Guest Column | September 11, 2017

Ahead Of The Curve — Education And The Evolution Of Nursing

Healthcare Vertical Promises Big Growth For Beacons Through 2019

By F. Patrick Robinson, PhD, RN, FAAN

Education and tuition assistance programs were once thought of simply as nice-haves in the human resource package. However, their importance is evolving as major workforce challenges continue to impact the nursing profession. Consider these numbers:

  • An estimated 17.5 percent of newly-licensed registered nurses (RNs) leave their first nursing job in the first year and 33.5 percent leave within two years — according to a 2014 article published in Policy, Politics & Nursing Practice.
  • The nursing shortage is expected to rise to a deficit of at least 725,000 nurses across the country by 2030 per estimates published in 2012 in the American Journal of Medical Quality’s workforce report card and shortage forecast.
  • In a recent study that garnered national attention, it was argued that medical errors are now the third leading cause of death in the U.S. suggesting that patient safety remains a recalcitrant challenge 17 years following the Institute of Medicine’s (IOM) To Err is Human report.

In the context of these challenges, education assistance isn’t simply a benefit that provides a personal stepping stone, but rather a core organizational strategy with potential implications for everything from employee engagement and hospital budgets to driving patient outcomes. This shift positions education as a strategic asset from which health care organizations may be able to reap a number of overarching benefits. Chief among these potential benefits include:

  1. Patient outcomes — A well-developed body of peer reviewed research suggests that specific patient outcomes improve as the proportion of nurses with baccalaureate degrees or higher increases in the staffing mix. For example, data suggest that patient mortality, failure to rescue, pressure ulcers, and post-operative deep vein thrombosis and pulmonary embolism are lower in medical settings that have a higher proportion of more highly educated nurses.
  2. Costs — In a 2016 survey of 138 healthcare facilities published by Nursing Solutions, Inc. in its National Healthcare Retention and RN Staffing Report, respondents reported that the average cost of turnover for a bedside RN ranged from $37,700 to $58,400. Based on this feedback, the report suggests that each percent change in RN turnover will cost the average hospital an additional $373,200. In addition, evidence suggests that an increasing proportion of RNs with baccalaureate and higher levels of nursing education is associated with decreased length of stay in acute care settings.
  3. Nurse retention — The relationship between tuition benefits and nursing retention is poorly understood. For example, data from the Lumina Foundation suggests a slight positive (1.5%) impact of tuition assistance on retention among nurses; however, overall return on investment was negative with a resultant $5.6 million loss. Furthermore, research on the Magnet Recognition Program indicates Magnet designation correlates to positive work environments and nurse satisfaction, both of which may influence nurse retention. Given that Magnet organizations employ nurses with higher levels of education, an association between retention and education exists. However, the causal link is unknown.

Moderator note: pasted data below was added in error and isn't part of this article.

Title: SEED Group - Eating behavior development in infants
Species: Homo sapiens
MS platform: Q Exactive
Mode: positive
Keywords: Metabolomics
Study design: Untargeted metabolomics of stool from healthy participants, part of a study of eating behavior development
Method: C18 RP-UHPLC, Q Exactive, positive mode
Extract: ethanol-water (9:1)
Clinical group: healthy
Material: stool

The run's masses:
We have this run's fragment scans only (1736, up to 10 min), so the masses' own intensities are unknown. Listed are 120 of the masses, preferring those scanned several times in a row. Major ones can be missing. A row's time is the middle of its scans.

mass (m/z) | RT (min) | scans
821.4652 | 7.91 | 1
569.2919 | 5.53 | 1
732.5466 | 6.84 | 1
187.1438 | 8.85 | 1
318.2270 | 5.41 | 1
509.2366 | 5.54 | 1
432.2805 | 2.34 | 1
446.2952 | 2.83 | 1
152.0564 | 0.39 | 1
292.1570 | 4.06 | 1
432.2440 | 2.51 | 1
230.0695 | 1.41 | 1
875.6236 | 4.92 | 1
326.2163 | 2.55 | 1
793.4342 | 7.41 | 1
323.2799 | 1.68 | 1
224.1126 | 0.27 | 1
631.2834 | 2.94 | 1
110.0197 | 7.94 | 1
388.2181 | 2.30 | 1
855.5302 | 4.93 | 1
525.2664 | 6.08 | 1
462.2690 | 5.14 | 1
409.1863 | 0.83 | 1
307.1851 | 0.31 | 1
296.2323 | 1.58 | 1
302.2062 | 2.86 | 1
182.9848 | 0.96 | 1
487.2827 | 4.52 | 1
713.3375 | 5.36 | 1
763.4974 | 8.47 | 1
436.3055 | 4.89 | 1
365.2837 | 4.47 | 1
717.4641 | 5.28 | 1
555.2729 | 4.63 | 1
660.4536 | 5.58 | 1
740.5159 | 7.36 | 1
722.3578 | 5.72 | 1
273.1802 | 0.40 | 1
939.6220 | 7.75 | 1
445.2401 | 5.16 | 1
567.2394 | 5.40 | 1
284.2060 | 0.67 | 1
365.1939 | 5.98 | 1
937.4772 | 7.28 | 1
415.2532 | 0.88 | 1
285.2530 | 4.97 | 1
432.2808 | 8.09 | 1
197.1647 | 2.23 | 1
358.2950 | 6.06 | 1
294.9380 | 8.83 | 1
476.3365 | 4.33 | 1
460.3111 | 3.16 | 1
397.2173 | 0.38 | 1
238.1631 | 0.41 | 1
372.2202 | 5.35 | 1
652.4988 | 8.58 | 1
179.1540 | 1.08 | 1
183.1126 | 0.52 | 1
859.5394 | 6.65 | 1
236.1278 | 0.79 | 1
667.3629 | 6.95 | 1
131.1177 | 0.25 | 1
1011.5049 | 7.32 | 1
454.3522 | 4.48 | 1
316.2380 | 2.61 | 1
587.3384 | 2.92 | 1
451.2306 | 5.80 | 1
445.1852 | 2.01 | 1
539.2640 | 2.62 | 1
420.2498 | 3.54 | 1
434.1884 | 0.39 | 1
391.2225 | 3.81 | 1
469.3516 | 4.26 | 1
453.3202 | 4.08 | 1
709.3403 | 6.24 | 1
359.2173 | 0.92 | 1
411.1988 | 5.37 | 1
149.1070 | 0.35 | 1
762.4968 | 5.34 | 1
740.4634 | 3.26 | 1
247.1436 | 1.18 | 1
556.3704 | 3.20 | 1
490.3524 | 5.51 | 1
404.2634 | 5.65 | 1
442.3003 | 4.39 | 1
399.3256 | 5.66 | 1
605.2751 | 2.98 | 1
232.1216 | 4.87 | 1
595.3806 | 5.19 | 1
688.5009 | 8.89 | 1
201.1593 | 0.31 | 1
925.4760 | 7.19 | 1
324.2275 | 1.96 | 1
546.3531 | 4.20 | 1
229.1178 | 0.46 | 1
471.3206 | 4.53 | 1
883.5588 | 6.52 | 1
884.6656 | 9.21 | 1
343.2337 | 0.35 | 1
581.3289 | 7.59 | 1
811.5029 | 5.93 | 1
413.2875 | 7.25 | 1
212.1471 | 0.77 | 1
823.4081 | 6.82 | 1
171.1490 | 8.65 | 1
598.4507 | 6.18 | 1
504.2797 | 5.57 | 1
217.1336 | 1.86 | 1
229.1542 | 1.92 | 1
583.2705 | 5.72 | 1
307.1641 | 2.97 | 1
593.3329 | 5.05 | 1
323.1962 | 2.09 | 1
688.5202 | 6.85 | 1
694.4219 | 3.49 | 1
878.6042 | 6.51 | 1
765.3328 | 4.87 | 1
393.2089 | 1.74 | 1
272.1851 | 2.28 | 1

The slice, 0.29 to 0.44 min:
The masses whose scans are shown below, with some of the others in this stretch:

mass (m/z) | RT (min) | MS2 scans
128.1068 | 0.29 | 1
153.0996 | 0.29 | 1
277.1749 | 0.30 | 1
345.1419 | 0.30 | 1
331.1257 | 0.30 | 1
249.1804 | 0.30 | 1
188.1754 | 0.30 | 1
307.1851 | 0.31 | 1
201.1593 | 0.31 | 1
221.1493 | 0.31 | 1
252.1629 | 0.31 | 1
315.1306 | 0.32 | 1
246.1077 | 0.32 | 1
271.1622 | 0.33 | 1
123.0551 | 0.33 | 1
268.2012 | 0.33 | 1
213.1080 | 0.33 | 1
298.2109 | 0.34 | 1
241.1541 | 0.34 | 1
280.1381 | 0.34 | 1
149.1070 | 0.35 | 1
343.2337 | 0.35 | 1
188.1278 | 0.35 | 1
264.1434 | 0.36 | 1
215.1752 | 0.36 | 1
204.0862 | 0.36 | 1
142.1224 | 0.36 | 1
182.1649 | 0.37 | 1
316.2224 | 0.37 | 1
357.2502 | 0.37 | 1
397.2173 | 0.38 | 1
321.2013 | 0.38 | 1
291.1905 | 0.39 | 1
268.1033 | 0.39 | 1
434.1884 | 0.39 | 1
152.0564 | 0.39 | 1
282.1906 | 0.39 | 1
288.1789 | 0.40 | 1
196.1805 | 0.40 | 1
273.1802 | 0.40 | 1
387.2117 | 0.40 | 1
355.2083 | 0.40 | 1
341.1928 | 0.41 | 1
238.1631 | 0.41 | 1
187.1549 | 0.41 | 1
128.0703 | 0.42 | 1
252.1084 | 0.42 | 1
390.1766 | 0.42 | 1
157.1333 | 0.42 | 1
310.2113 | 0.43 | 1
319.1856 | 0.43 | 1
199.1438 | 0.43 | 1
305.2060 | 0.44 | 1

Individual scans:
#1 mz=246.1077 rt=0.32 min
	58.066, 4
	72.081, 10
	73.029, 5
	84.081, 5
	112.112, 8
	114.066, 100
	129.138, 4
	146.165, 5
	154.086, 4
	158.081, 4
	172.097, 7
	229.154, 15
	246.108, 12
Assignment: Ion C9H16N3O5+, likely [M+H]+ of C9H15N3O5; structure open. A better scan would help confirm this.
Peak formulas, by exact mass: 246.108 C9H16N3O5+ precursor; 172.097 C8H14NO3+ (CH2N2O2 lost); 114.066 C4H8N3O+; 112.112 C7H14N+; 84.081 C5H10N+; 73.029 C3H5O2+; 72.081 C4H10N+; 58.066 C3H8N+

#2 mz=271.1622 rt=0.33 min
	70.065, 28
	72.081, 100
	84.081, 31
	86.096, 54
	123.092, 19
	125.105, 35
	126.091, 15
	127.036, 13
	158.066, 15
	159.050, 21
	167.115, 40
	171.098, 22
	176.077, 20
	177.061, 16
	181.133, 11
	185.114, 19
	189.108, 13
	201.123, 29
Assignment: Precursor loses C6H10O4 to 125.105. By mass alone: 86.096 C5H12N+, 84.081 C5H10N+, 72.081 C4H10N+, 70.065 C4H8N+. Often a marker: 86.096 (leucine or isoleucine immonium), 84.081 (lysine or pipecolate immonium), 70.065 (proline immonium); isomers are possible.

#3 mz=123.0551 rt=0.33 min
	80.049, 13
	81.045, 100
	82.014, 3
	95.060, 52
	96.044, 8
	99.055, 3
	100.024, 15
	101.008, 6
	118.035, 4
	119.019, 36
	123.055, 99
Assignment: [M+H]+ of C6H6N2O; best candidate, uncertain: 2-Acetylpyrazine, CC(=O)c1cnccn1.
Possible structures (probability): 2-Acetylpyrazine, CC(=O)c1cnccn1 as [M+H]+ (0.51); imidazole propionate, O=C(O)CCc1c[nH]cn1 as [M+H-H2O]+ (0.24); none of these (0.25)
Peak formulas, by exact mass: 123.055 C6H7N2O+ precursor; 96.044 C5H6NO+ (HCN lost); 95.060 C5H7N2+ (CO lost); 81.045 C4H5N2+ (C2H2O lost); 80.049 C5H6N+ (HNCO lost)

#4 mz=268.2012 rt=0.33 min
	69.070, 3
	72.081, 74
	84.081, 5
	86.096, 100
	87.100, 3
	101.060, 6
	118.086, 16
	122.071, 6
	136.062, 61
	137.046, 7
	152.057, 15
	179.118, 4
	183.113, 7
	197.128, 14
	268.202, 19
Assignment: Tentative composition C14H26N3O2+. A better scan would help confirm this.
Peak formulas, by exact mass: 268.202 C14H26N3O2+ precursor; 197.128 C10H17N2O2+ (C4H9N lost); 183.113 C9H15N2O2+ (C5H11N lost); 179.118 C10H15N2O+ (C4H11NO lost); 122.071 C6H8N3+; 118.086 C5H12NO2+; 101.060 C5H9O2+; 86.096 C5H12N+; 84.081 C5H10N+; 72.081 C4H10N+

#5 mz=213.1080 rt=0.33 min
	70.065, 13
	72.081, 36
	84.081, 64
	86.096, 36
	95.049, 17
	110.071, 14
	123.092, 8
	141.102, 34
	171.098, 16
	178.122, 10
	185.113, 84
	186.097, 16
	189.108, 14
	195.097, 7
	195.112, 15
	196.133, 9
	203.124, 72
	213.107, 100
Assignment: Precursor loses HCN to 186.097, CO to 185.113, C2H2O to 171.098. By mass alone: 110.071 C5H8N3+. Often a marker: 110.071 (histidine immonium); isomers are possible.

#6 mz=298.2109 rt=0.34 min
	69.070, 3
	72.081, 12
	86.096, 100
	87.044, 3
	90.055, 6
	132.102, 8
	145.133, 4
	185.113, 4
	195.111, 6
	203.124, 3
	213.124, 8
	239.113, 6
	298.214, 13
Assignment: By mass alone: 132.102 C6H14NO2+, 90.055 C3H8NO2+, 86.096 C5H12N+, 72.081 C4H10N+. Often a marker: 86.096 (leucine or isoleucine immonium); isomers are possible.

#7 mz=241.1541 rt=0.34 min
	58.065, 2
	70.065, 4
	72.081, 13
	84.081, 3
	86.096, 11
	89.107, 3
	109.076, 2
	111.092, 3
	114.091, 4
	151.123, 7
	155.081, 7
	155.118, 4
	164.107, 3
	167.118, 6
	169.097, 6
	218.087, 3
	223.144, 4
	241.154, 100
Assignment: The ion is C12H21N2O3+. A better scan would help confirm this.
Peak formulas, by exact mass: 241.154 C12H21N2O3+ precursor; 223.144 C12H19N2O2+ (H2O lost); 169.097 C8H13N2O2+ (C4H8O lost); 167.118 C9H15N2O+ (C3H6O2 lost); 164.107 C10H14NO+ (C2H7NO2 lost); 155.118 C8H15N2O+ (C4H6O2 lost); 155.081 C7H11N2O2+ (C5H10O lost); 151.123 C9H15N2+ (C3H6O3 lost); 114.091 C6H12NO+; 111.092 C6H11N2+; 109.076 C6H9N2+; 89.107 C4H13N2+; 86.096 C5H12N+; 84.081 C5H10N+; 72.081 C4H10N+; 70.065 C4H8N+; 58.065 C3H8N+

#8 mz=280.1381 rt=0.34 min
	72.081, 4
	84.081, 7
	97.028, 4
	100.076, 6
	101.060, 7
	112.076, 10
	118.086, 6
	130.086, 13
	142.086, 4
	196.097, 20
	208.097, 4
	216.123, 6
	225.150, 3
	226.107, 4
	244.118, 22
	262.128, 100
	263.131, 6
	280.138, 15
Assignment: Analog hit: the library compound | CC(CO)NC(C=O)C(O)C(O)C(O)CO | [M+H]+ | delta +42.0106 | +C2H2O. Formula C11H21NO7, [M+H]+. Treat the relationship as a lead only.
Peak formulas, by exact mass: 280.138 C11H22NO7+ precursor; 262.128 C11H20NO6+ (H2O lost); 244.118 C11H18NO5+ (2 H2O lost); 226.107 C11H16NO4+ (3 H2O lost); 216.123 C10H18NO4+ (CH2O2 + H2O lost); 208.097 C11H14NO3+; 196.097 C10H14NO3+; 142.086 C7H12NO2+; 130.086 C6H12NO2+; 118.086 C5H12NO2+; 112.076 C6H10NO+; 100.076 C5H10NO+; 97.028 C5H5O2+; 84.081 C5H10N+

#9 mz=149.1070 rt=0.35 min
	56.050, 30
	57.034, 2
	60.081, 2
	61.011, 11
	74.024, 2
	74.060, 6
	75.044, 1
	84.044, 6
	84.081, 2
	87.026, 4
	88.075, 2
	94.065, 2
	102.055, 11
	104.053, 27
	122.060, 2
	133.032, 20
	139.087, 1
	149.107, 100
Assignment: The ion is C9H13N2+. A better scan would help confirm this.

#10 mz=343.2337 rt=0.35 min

As adult learners with demanding careers and complicated personal responsibilities, nurses are challenged to fit into educational systems that were not designed with them in mind. However, the momentum of change to flexible and adaptable models of higher education is accelerating as even what were once considered traditional college students are far from who they were a short generation ago. In many ways, nursing education emerged as an early adopter of higher education innovation in response to its core constituency — full-time practicing nurses. Nursing education leaders must continue to innovate while partnering with colleagues in practice to ensure practice-relevant competencies to help drive desired patient, systems, and population outcomes in the emerging nursing workforce.

Additionally, practice- relevant competencies that focus on quality care and patient safety that are developed collaboratively with leaders in practice should be a priority at all levels of nursing education. Plus there must be further commitment to principles of seamless academic progression among degree levels with rigorous and valid methods of granting credit for prior learning.

Formal higher education coupled with ongoing professional development and when needed, technical training is crucial to any nursing workforce strategy aimed at improving quality and efficiency. This is the definition of the proverbial model of life-long learning. Both health care organizations and institutions of higher education benefit when they come to the table together to problem solve. But the real winners? Patients and nurses!

About The Author

Dr. F. Patrick Robinson serves as Dean of the School of Nursing and Health Sciences at Capella University. He obtained his bachelors and masters in nursing from Indiana University, holds a PhD in Nursing Science from Loyola University Chicago and completed a post-doctoral fellowship in biobehavioral nursing research at the University of Illinois at Chicago. He maintains certification as an AIDS nurse (ACRN) from the HIV/AIDS Nursing Certification Board and is a Certified Nurse Educator (CNE) through the National League for Nursing.